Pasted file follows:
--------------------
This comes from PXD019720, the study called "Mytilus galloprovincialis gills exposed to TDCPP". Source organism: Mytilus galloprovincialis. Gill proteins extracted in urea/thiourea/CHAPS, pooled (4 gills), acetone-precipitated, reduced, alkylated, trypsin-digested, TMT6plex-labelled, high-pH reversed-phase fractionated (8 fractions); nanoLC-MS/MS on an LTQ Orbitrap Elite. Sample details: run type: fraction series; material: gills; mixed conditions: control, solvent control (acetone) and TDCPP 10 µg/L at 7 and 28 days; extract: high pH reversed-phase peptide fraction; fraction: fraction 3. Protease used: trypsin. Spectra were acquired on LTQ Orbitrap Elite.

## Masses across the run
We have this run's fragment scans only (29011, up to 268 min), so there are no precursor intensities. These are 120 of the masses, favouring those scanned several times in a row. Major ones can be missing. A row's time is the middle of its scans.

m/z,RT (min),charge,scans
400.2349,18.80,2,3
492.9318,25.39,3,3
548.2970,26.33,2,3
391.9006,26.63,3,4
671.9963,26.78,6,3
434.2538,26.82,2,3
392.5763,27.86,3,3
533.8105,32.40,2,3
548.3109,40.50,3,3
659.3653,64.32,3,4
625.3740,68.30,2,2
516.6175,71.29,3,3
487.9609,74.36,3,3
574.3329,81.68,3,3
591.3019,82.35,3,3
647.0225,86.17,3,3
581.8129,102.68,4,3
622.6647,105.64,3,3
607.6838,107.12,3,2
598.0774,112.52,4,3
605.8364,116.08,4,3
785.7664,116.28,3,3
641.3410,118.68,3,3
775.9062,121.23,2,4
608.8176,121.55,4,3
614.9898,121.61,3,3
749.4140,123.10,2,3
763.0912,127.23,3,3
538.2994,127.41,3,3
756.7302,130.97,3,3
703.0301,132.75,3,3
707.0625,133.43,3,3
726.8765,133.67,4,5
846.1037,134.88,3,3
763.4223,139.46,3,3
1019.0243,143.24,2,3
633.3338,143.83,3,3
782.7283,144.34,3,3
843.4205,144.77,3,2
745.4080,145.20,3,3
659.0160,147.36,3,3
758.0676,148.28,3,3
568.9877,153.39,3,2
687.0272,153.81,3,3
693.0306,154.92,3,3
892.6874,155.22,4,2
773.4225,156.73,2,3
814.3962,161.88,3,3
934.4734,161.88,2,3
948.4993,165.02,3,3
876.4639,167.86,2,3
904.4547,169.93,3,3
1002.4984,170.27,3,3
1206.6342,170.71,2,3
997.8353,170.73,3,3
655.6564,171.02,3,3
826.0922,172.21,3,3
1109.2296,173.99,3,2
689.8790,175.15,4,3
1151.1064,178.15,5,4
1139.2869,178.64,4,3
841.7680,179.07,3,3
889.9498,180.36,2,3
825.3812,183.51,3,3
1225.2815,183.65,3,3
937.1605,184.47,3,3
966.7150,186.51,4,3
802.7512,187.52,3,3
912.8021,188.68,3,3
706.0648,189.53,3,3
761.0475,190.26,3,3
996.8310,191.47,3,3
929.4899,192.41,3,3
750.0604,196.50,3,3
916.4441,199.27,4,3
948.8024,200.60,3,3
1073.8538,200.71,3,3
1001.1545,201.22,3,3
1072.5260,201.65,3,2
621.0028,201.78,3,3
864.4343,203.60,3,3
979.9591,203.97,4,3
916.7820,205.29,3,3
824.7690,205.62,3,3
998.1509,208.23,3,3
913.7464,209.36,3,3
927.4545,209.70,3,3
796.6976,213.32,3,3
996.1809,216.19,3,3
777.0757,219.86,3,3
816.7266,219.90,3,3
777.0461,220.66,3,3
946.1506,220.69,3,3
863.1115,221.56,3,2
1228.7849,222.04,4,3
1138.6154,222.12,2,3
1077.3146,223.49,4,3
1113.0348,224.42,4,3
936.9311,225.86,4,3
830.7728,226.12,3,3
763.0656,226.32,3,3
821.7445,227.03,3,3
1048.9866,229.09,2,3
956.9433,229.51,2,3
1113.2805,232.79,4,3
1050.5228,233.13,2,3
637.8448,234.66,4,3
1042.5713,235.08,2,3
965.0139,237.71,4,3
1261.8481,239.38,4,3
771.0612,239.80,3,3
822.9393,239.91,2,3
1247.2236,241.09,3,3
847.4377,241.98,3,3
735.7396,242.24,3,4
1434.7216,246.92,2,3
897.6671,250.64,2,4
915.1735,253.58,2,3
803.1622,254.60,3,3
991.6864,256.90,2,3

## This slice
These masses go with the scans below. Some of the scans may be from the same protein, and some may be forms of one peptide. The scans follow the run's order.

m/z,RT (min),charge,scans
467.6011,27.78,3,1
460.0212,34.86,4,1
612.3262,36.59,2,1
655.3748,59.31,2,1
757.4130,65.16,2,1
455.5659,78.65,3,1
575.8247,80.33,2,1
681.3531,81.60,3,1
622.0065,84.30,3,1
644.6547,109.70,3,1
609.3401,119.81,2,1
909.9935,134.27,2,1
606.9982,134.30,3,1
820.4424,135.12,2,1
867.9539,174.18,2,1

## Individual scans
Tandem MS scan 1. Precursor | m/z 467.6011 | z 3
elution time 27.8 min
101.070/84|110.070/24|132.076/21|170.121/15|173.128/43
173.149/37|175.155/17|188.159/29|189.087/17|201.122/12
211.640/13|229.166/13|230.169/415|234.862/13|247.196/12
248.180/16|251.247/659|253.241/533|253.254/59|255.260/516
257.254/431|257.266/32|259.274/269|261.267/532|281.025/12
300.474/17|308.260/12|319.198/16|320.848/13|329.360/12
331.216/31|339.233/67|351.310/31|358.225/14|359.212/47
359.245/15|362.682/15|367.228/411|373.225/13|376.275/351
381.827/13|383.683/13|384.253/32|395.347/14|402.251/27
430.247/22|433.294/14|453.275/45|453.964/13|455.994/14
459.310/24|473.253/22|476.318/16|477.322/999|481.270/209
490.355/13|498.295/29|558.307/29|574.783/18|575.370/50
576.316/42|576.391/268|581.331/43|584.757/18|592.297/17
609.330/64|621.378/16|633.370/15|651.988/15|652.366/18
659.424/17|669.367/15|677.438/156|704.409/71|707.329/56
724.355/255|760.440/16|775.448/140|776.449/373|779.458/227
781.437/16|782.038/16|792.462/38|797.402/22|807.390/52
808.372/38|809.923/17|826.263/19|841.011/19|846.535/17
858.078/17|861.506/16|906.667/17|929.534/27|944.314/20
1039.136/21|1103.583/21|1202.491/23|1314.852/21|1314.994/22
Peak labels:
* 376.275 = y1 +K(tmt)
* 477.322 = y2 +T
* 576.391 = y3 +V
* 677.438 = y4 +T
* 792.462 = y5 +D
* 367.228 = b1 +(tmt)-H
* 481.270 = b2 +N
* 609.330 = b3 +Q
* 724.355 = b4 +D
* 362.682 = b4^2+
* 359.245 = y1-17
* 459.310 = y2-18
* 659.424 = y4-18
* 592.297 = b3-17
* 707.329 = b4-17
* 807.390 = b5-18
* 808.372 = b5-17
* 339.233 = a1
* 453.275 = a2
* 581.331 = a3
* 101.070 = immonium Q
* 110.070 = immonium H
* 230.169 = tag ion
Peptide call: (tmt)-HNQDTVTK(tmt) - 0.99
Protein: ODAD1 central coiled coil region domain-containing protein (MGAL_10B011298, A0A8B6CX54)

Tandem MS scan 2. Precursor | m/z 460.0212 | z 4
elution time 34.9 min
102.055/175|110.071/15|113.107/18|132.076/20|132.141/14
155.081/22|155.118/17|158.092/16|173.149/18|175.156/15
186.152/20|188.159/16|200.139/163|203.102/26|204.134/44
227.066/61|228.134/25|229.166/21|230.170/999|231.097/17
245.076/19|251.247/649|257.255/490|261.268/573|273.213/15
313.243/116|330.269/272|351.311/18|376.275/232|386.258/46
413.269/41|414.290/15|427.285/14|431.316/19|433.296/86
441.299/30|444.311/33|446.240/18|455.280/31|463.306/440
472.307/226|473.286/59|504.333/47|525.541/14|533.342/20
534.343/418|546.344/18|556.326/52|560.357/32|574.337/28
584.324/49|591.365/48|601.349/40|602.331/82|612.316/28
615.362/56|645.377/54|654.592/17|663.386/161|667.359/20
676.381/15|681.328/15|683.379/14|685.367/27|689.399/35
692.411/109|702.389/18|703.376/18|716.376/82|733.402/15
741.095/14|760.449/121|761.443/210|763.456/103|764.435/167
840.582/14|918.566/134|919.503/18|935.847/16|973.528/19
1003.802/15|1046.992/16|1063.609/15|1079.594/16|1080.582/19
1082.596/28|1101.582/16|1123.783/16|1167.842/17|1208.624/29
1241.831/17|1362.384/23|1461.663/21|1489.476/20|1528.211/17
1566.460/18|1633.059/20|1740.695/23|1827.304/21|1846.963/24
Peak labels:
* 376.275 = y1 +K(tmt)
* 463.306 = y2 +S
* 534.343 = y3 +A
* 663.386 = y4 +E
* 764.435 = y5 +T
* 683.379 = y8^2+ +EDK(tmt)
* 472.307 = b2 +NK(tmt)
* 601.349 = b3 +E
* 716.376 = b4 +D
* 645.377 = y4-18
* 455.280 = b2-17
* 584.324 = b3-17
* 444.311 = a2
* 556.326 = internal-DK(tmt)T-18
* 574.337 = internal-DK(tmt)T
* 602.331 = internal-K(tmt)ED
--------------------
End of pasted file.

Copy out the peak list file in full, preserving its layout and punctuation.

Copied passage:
This comes from PXD019720, the study called "Mytilus galloprovincialis gills exposed to TDCPP". Source organism: Mytilus galloprovincialis. Gill proteins extracted in urea/thiourea/CHAPS, pooled (4 gills), acetone-precipitated, reduced, alkylated, trypsin-digested, TMT6plex-labelled, high-pH reversed-phase fractionated (8 fractions); nanoLC-MS/MS on an LTQ Orbitrap Elite. Sample details: run type: fraction series; material: gills; mixed conditions: control, solvent control (acetone) and TDCPP 10 µg/L at 7 and 28 days; extract: high pH reversed-phase peptide fraction; fraction: fraction 3. Protease used: trypsin. Spectra were acquired on LTQ Orbitrap Elite.

## Masses across the run
We have this run's fragment scans only (29011, up to 268 min), so there are no precursor intensities. These are 120 of the masses, favouring those scanned several times in a row. Major ones can be missing. A row's time is the middle of its scans.

m/z,RT (min),charge,scans
400.2349,18.80,2,3
492.9318,25.39,3,3
548.2970,26.33,2,3
391.9006,26.63,3,4
671.9963,26.78,6,3
434.2538,26.82,2,3
392.5763,27.86,3,3
533.8105,32.40,2,3
548.3109,40.50,3,3
659.3653,64.32,3,4
625.3740,68.30,2,2
516.6175,71.29,3,3
487.9609,74.36,3,3
574.3329,81.68,3,3
591.3019,82.35,3,3
647.0225,86.17,3,3
581.8129,102.68,4,3
622.6647,105.64,3,3
607.6838,107.12,3,2
598.0774,112.52,4,3
605.8364,116.08,4,3
785.7664,116.28,3,3
641.3410,118.68,3,3
775.9062,121.23,2,4
608.8176,121.55,4,3
614.9898,121.61,3,3
749.4140,123.10,2,3
763.0912,127.23,3,3
538.2994,127.41,3,3
756.7302,130.97,3,3
703.0301,132.75,3,3
707.0625,133.43,3,3
726.8765,133.67,4,5
846.1037,134.88,3,3
763.4223,139.46,3,3
1019.0243,143.24,2,3
633.3338,143.83,3,3
782.7283,144.34,3,3
843.4205,144.77,3,2
745.4080,145.20,3,3
659.0160,147.36,3,3
758.0676,148.28,3,3
568.9877,153.39,3,2
687.0272,153.81,3,3
693.0306,154.92,3,3
892.6874,155.22,4,2
773.4225,156.73,2,3
814.3962,161.88,3,3
934.4734,161.88,2,3
948.4993,165.02,3,3
876.4639,167.86,2,3
904.4547,169.93,3,3
1002.4984,170.27,3,3
1206.6342,170.71,2,3
997.8353,170.73,3,3
655.6564,171.02,3,3
826.0922,172.21,3,3
1109.2296,173.99,3,2
689.8790,175.15,4,3
1151.1064,178.15,5,4
1139.2869,178.64,4,3
841.7680,179.07,3,3
889.9498,180.36,2,3
825.3812,183.51,3,3
1225.2815,183.65,3,3
937.1605,184.47,3,3
966.7150,186.51,4,3
802.7512,187.52,3,3
912.8021,188.68,3,3
706.0648,189.53,3,3
761.0475,190.26,3,3
996.8310,191.47,3,3
929.4899,192.41,3,3
750.0604,196.50,3,3
916.4441,199.27,4,3
948.8024,200.60,3,3
1073.8538,200.71,3,3
1001.1545,201.22,3,3
1072.5260,201.65,3,2
621.0028,201.78,3,3
864.4343,203.60,3,3
979.9591,203.97,4,3
916.7820,205.29,3,3
824.7690,205.62,3,3
998.1509,208.23,3,3
913.7464,209.36,3,3
927.4545,209.70,3,3
796.6976,213.32,3,3
996.1809,216.19,3,3
777.0757,219.86,3,3
816.7266,219.90,3,3
777.0461,220.66,3,3
946.1506,220.69,3,3
863.1115,221.56,3,2
1228.7849,222.04,4,3
1138.6154,222.12,2,3
1077.3146,223.49,4,3
1113.0348,224.42,4,3
936.9311,225.86,4,3
830.7728,226.12,3,3
763.0656,226.32,3,3
821.7445,227.03,3,3
1048.9866,229.09,2,3
956.9433,229.51,2,3
1113.2805,232.79,4,3
1050.5228,233.13,2,3
637.8448,234.66,4,3
1042.5713,235.08,2,3
965.0139,237.71,4,3
1261.8481,239.38,4,3
771.0612,239.80,3,3
822.9393,239.91,2,3
1247.2236,241.09,3,3
847.4377,241.98,3,3
735.7396,242.24,3,4
1434.7216,246.92,2,3
897.6671,250.64,2,4
915.1735,253.58,2,3
803.1622,254.60,3,3
991.6864,256.90,2,3

## This slice
These masses go with the scans below. Some of the scans may be from the same protein, and some may be forms of one peptide. The scans follow the run's order.

m/z,RT (min),charge,scans
467.6011,27.78,3,1
460.0212,34.86,4,1
612.3262,36.59,2,1
655.3748,59.31,2,1
757.4130,65.16,2,1
455.5659,78.65,3,1
575.8247,80.33,2,1
681.3531,81.60,3,1
622.0065,84.30,3,1
644.6547,109.70,3,1
609.3401,119.81,2,1
909.9935,134.27,2,1
606.9982,134.30,3,1
820.4424,135.12,2,1
867.9539,174.18,2,1

## Individual scans
Tandem MS scan 1. Precursor | m/z 467.6011 | z 3
elution time 27.8 min
101.070/84|110.070/24|132.076/21|170.121/15|173.128/43
173.149/37|175.155/17|188.159/29|189.087/17|201.122/12
211.640/13|229.166/13|230.169/415|234.862/13|247.196/12
248.180/16|251.247/659|253.241/533|253.254/59|255.260/516
257.254/431|257.266/32|259.274/269|261.267/532|281.025/12
300.474/17|308.260/12|319.198/16|320.848/13|329.360/12
331.216/31|339.233/67|351.310/31|358.225/14|359.212/47
359.245/15|362.682/15|367.228/411|373.225/13|376.275/351
381.827/13|383.683/13|384.253/32|395.347/14|402.251/27
430.247/22|433.294/14|453.275/45|453.964/13|455.994/14
459.310/24|473.253/22|476.318/16|477.322/999|481.270/209
490.355/13|498.295/29|558.307/29|574.783/18|575.370/50
576.316/42|576.391/268|581.331/43|584.757/18|592.297/17
609.330/64|621.378/16|633.370/15|651.988/15|652.366/18
659.424/17|669.367/15|677.438/156|704.409/71|707.329/56
724.355/255|760.440/16|775.448/140|776.449/373|779.458/227
781.437/16|782.038/16|792.462/38|797.402/22|807.390/52
808.372/38|809.923/17|826.263/19|841.011/19|846.535/17
858.078/17|861.506/16|906.667/17|929.534/27|944.314/20
1039.136/21|1103.583/21|1202.491/23|1314.852/21|1314.994/22
Peak labels:
* 376.275 = y1 +K(tmt)
* 477.322 = y2 +T
* 576.391 = y3 +V
* 677.438 = y4 +T
* 792.462 = y5 +D
* 367.228 = b1 +(tmt)-H
* 481.270 = b2 +N
* 609.330 = b3 +Q
* 724.355 = b4 +D
* 362.682 = b4^2+
* 359.245 = y1-17
* 459.310 = y2-18
* 659.424 = y4-18
* 592.297 = b3-17
* 707.329 = b4-17
* 807.390 = b5-18
* 808.372 = b5-17
* 339.233 = a1
* 453.275 = a2
* 581.331 = a3
* 101.070 = immonium Q
* 110.070 = immonium H
* 230.169 = tag ion
Peptide call: (tmt)-HNQDTVTK(tmt) - 0.99
Protein: ODAD1 central coiled coil region domain-containing protein (MGAL_10B011298, A0A8B6CX54)

Tandem MS scan 2. Precursor | m/z 460.0212 | z 4
elution time 34.9 min
102.055/175|110.071/15|113.107/18|132.076/20|132.141/14
155.081/22|155.118/17|158.092/16|173.149/18|175.156/15
186.152/20|188.159/16|200.139/163|203.102/26|204.134/44
227.066/61|228.134/25|229.166/21|230.170/999|231.097/17
245.076/19|251.247/649|257.255/490|261.268/573|273.213/15
313.243/116|330.269/272|351.311/18|376.275/232|386.258/46
413.269/41|414.290/15|427.285/14|431.316/19|433.296/86
441.299/30|444.311/33|446.240/18|455.280/31|463.306/440
472.307/226|473.286/59|504.333/47|525.541/14|533.342/20
534.343/418|546.344/18|556.326/52|560.357/32|574.337/28
584.324/49|591.365/48|601.349/40|602.331/82|612.316/28
615.362/56|645.377/54|654.592/17|663.386/161|667.359/20
676.381/15|681.328/15|683.379/14|685.367/27|689.399/35
692.411/109|702.389/18|703.376/18|716.376/82|733.402/15
741.095/14|760.449/121|761.443/210|763.456/103|764.435/167
840.582/14|918.566/134|919.503/18|935.847/16|973.528/19
1003.802/15|1046.992/16|1063.609/15|1079.594/16|1080.582/19
1082.596/28|1101.582/16|1123.783/16|1167.842/17|1208.624/29
1241.831/17|1362.384/23|1461.663/21|1489.476/20|1528.211/17
1566.460/18|1633.059/20|1740.695/23|1827.304/21|1846.963/24
Peak labels:
* 376.275 = y1 +K(tmt)
* 463.306 = y2 +S
* 534.343 = y3 +A
* 663.386 = y4 +E
* 764.435 = y5 +T
* 683.379 = y8^2+ +EDK(tmt)
* 472.307 = b2 +NK(tmt)
* 601.349 = b3 +E
* 716.376 = b4 +D
* 645.377 = y4-18
* 455.280 = b2-17
* 584.324 = b3-17
* 444.311 = a2
* 556.326 = internal-DK(tmt)T-18
* 574.337 = internal-DK(tmt)T
* 602.331 = internal-K(tmt)ED